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Rome's Revenge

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Julius Caesar was written by William Shakespeare in the 1600s. Shakespeare based his play of Caesar's death on the account of Roman historian, Plutarch. The play tells the history of conspiracy and death in the Roman Empire in Caesar's time. This is an era in which everyone believes the omens, though sometimes misconstrued, and strong superstition runs wild. Revenge is a major theme in this tragedy. It is frequently shown indirectly because of the spiritual essence through which the play was written.Throughout Julius Caesar, revenge is carried out through death, but fails to accomplish anything.

"How many times shall Caesar bleed in sport, that now on Pompey's basis lies along no worthier than the dust" (3.1.125-17). Pompey's murder was avenged through the work and spirit of the conspirators. Their murder of Caesar was played off as 'for the good of Rome' however, this was just a mask for their vengeful intentions. They were trying to kill Caesar's spirit, but instead they simply killed his body. The only person to come to this realization is Brutus. On more than one occasion, 'Caesar's spirit' came and spoke with him. Caesarisim lived on through Octavius. It didn't help the case when Caesar's will left money and land to the people of Rome and won the hearts of the people that were on Brutus' side. The Roman's had become angry that the conspirators had killed such a great ruler. The revenge through death theme is indirect in this way because Pompey himself did not kill Caesar. The murder achieved nothing because it only angered the Roman people that Brutus was trying to win favor of to begin with.

"Tear him for his bad verses, tear him for his bad verses" (3.3.29-30). The Roman's revenge on the conspirators was taken on the life of a poet named Cinna. He was not a conspirator himself but simply shared the same name as one. Cinna, who had absolutely nothing to do with the conspiracy, was senselessly murdered because of blood-thirsty Rome's revenge. The Roman citizen's initial goal was to get revenge on the conspirators but the mob killed an innocent man out of irrational vengeance that had been exacerbated by blood-thirsty savagery. Nothing was accomplished but the murder of a harmless man.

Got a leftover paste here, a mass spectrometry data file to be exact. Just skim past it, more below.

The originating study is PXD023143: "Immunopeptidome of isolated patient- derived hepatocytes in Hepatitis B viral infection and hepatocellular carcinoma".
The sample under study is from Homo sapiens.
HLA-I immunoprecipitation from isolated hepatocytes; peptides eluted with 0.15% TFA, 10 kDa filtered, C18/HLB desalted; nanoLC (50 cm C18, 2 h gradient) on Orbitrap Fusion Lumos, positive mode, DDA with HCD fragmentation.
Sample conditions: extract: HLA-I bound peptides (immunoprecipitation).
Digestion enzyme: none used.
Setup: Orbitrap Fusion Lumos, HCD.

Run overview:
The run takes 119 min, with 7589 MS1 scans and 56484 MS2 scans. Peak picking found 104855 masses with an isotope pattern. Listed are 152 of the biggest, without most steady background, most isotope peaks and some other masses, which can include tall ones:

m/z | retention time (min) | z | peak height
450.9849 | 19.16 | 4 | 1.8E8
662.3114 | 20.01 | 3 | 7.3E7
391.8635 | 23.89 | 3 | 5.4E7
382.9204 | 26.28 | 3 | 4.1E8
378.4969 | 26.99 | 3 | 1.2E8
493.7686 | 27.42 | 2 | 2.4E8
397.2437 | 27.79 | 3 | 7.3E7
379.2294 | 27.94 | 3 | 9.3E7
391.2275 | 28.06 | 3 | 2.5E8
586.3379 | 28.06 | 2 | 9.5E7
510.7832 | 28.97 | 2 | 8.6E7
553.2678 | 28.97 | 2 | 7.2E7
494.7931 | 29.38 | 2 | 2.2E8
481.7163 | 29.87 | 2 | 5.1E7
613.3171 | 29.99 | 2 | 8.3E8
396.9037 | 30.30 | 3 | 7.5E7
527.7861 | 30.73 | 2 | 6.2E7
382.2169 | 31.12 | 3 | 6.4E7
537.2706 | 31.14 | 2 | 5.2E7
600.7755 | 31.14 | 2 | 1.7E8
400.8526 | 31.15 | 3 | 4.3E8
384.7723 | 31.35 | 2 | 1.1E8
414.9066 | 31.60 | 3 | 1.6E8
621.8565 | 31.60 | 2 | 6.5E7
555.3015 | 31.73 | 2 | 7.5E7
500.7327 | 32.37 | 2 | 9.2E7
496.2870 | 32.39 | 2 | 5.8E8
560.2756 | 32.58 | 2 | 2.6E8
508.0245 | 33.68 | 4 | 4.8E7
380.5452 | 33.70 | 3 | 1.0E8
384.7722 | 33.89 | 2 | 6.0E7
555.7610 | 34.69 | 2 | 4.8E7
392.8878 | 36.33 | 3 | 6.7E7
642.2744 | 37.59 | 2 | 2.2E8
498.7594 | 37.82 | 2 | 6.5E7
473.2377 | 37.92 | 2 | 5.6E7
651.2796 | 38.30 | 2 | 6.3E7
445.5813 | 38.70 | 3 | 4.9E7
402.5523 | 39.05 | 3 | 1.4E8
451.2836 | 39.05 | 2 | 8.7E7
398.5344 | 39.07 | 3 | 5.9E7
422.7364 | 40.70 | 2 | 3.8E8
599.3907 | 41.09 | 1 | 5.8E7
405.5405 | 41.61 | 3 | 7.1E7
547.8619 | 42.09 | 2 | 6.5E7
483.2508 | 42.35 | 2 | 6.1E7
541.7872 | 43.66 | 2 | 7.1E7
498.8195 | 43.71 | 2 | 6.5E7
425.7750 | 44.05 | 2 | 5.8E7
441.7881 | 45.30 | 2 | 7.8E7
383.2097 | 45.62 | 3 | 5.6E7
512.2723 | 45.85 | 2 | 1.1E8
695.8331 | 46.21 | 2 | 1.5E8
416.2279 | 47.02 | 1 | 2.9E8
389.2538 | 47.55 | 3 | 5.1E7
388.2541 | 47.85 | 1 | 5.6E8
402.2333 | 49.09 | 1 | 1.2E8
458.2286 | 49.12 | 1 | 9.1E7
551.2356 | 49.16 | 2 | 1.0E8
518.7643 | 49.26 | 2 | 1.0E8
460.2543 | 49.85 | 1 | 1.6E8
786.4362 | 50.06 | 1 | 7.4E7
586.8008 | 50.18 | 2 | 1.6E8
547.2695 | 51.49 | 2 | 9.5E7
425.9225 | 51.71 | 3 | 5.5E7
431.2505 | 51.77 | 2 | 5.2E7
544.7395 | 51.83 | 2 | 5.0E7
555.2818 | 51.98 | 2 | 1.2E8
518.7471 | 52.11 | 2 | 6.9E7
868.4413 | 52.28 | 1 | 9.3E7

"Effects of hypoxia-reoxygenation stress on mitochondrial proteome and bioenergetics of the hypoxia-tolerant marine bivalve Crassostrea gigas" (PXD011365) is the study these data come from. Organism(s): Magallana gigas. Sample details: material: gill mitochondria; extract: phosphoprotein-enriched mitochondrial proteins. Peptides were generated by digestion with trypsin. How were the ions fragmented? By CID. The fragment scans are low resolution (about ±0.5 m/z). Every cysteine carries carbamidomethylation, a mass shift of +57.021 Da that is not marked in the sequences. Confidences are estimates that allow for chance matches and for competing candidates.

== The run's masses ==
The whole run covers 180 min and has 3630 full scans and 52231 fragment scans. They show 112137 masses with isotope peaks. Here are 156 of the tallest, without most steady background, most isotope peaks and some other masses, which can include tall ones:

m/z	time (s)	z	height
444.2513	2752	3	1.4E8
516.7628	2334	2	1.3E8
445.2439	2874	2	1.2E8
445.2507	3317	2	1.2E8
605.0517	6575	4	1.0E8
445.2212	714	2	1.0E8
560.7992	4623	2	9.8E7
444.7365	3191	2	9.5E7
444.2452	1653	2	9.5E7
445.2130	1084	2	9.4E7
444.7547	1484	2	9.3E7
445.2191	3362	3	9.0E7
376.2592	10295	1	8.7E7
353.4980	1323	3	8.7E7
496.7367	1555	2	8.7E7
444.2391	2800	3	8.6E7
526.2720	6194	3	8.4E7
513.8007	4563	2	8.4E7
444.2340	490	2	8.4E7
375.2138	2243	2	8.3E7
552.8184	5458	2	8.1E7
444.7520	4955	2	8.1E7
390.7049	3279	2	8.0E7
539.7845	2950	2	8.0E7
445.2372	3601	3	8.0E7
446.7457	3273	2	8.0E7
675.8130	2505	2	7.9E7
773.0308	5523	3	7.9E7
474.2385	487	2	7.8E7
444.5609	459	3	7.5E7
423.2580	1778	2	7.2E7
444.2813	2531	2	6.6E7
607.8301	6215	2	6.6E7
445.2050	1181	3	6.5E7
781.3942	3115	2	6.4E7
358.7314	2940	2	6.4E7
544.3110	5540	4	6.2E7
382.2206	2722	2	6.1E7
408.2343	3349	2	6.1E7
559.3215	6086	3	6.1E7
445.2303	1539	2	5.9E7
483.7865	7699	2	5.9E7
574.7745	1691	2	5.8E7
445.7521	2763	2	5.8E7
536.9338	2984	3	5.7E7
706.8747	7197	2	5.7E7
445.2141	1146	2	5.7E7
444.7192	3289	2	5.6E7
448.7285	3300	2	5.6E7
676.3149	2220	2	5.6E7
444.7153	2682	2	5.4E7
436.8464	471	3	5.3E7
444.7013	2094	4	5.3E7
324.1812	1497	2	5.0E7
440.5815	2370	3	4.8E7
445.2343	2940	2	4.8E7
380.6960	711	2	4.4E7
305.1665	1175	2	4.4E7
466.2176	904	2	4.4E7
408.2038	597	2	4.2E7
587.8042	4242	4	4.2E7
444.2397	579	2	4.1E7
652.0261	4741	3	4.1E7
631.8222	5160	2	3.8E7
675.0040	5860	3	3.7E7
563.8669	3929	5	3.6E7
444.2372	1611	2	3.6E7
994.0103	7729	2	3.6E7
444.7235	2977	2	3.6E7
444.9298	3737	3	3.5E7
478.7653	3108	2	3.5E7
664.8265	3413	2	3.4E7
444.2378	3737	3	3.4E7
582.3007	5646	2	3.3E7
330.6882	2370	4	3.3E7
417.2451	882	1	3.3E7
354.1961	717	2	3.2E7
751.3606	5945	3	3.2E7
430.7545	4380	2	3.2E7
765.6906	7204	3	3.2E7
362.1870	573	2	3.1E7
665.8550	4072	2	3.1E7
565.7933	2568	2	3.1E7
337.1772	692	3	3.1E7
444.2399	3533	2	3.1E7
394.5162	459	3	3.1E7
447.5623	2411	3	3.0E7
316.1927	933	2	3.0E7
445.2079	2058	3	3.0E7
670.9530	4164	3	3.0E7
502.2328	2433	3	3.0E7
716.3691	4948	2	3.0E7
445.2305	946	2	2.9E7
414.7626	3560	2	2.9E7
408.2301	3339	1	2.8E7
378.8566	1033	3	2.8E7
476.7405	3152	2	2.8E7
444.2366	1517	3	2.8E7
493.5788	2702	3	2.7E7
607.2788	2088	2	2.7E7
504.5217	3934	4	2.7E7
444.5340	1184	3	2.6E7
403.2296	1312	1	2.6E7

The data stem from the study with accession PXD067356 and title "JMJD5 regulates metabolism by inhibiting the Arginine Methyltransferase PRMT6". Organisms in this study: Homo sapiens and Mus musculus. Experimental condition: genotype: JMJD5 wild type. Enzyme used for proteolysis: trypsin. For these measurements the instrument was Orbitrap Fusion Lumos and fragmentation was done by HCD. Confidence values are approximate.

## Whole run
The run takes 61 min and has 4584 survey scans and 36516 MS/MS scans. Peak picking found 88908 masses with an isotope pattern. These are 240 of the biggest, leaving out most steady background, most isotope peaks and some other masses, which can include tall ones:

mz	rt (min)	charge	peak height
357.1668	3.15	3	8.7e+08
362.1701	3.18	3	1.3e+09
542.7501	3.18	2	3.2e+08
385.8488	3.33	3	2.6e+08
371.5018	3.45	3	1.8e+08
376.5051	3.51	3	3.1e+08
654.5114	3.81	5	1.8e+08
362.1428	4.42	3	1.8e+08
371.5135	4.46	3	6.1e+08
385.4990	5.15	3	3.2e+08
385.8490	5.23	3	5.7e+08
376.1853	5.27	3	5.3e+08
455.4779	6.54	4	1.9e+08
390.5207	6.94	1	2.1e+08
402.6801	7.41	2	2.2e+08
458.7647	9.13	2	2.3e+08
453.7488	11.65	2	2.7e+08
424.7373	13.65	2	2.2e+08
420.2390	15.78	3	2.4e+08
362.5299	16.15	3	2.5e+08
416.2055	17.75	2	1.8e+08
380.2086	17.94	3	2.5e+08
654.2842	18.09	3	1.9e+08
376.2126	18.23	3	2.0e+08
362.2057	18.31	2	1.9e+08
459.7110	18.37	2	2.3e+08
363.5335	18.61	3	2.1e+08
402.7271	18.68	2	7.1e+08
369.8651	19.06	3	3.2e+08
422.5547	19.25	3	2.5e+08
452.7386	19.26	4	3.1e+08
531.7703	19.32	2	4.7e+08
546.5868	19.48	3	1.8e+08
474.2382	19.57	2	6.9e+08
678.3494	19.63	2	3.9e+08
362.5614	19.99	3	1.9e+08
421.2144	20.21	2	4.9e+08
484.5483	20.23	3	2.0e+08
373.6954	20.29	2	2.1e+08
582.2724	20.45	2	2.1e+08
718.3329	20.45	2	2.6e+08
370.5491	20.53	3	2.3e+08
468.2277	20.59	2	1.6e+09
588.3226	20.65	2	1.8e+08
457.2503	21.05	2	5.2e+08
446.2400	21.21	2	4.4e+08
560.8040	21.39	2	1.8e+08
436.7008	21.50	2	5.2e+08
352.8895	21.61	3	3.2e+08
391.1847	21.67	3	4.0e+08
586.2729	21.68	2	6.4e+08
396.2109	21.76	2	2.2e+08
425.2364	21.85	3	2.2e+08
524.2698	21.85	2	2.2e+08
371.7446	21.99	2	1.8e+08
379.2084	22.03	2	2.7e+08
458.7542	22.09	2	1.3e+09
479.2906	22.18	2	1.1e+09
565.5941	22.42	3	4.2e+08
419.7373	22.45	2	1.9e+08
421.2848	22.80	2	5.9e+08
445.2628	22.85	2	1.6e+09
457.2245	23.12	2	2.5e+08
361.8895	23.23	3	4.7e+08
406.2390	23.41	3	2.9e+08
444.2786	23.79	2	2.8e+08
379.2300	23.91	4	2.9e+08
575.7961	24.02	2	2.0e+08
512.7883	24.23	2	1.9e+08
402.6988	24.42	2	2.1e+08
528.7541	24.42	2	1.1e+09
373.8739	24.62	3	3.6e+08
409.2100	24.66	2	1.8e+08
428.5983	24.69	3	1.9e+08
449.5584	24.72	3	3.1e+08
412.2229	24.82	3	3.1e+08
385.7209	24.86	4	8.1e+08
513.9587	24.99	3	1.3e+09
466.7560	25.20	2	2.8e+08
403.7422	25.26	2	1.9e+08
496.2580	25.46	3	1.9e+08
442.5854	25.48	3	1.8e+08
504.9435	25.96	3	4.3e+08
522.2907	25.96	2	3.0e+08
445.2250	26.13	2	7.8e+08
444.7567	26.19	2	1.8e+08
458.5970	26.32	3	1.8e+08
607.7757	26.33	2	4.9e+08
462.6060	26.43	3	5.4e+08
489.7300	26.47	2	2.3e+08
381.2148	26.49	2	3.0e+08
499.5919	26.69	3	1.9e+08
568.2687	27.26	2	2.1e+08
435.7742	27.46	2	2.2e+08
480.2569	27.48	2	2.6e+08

"Caesar, thou art revenged, even with the sword that kill'd thee" (5.3.47-48). Caesar carries out his own indirect form of revenge through two different deaths. Both of these men, Cassius and Brutus, mention Caesar in their last words, proving that it is because of him that they are killing themselves. However, Brutus' intention was to finally kill Caesar's spirit once and for all. This attempt was deemed useless because Octavius was the spitting image of his adopted father and intended to treat Rome the same way Caesar had, politically speaking. The entire point of these vengeful death's became null and void.

Romans 12:17 states"Never repay injury with injury. See that your conduct is honorable in the eyes of all…" and Leviticus 19:18 says"Thou shalt not avenge, nor bear any grudge against the children of thy people…" Biblically, revenge cannot be justified. Nor can senseless murder. The avenged deaths do not help solve any situation. Even Portia's suicide over the agony of waiting for her husband did nothing for her. It didn't help her husband, for he ended up dead as well. Revenge may have had the characters feeling better about themselves in the short term, but no death got them any farther concerning what they were trying to achieve. The entire play is full of miscalculations. These miscalculations lead to the unnecessary loss of life. Unfortunately, the ancient Roman's did not see their noble suicides this way and the people being avenged were just glad to get back at the people who had wronged them. Essentially, revenge is unnecessary because all wrong doers will inevitably be punished by the hand of God.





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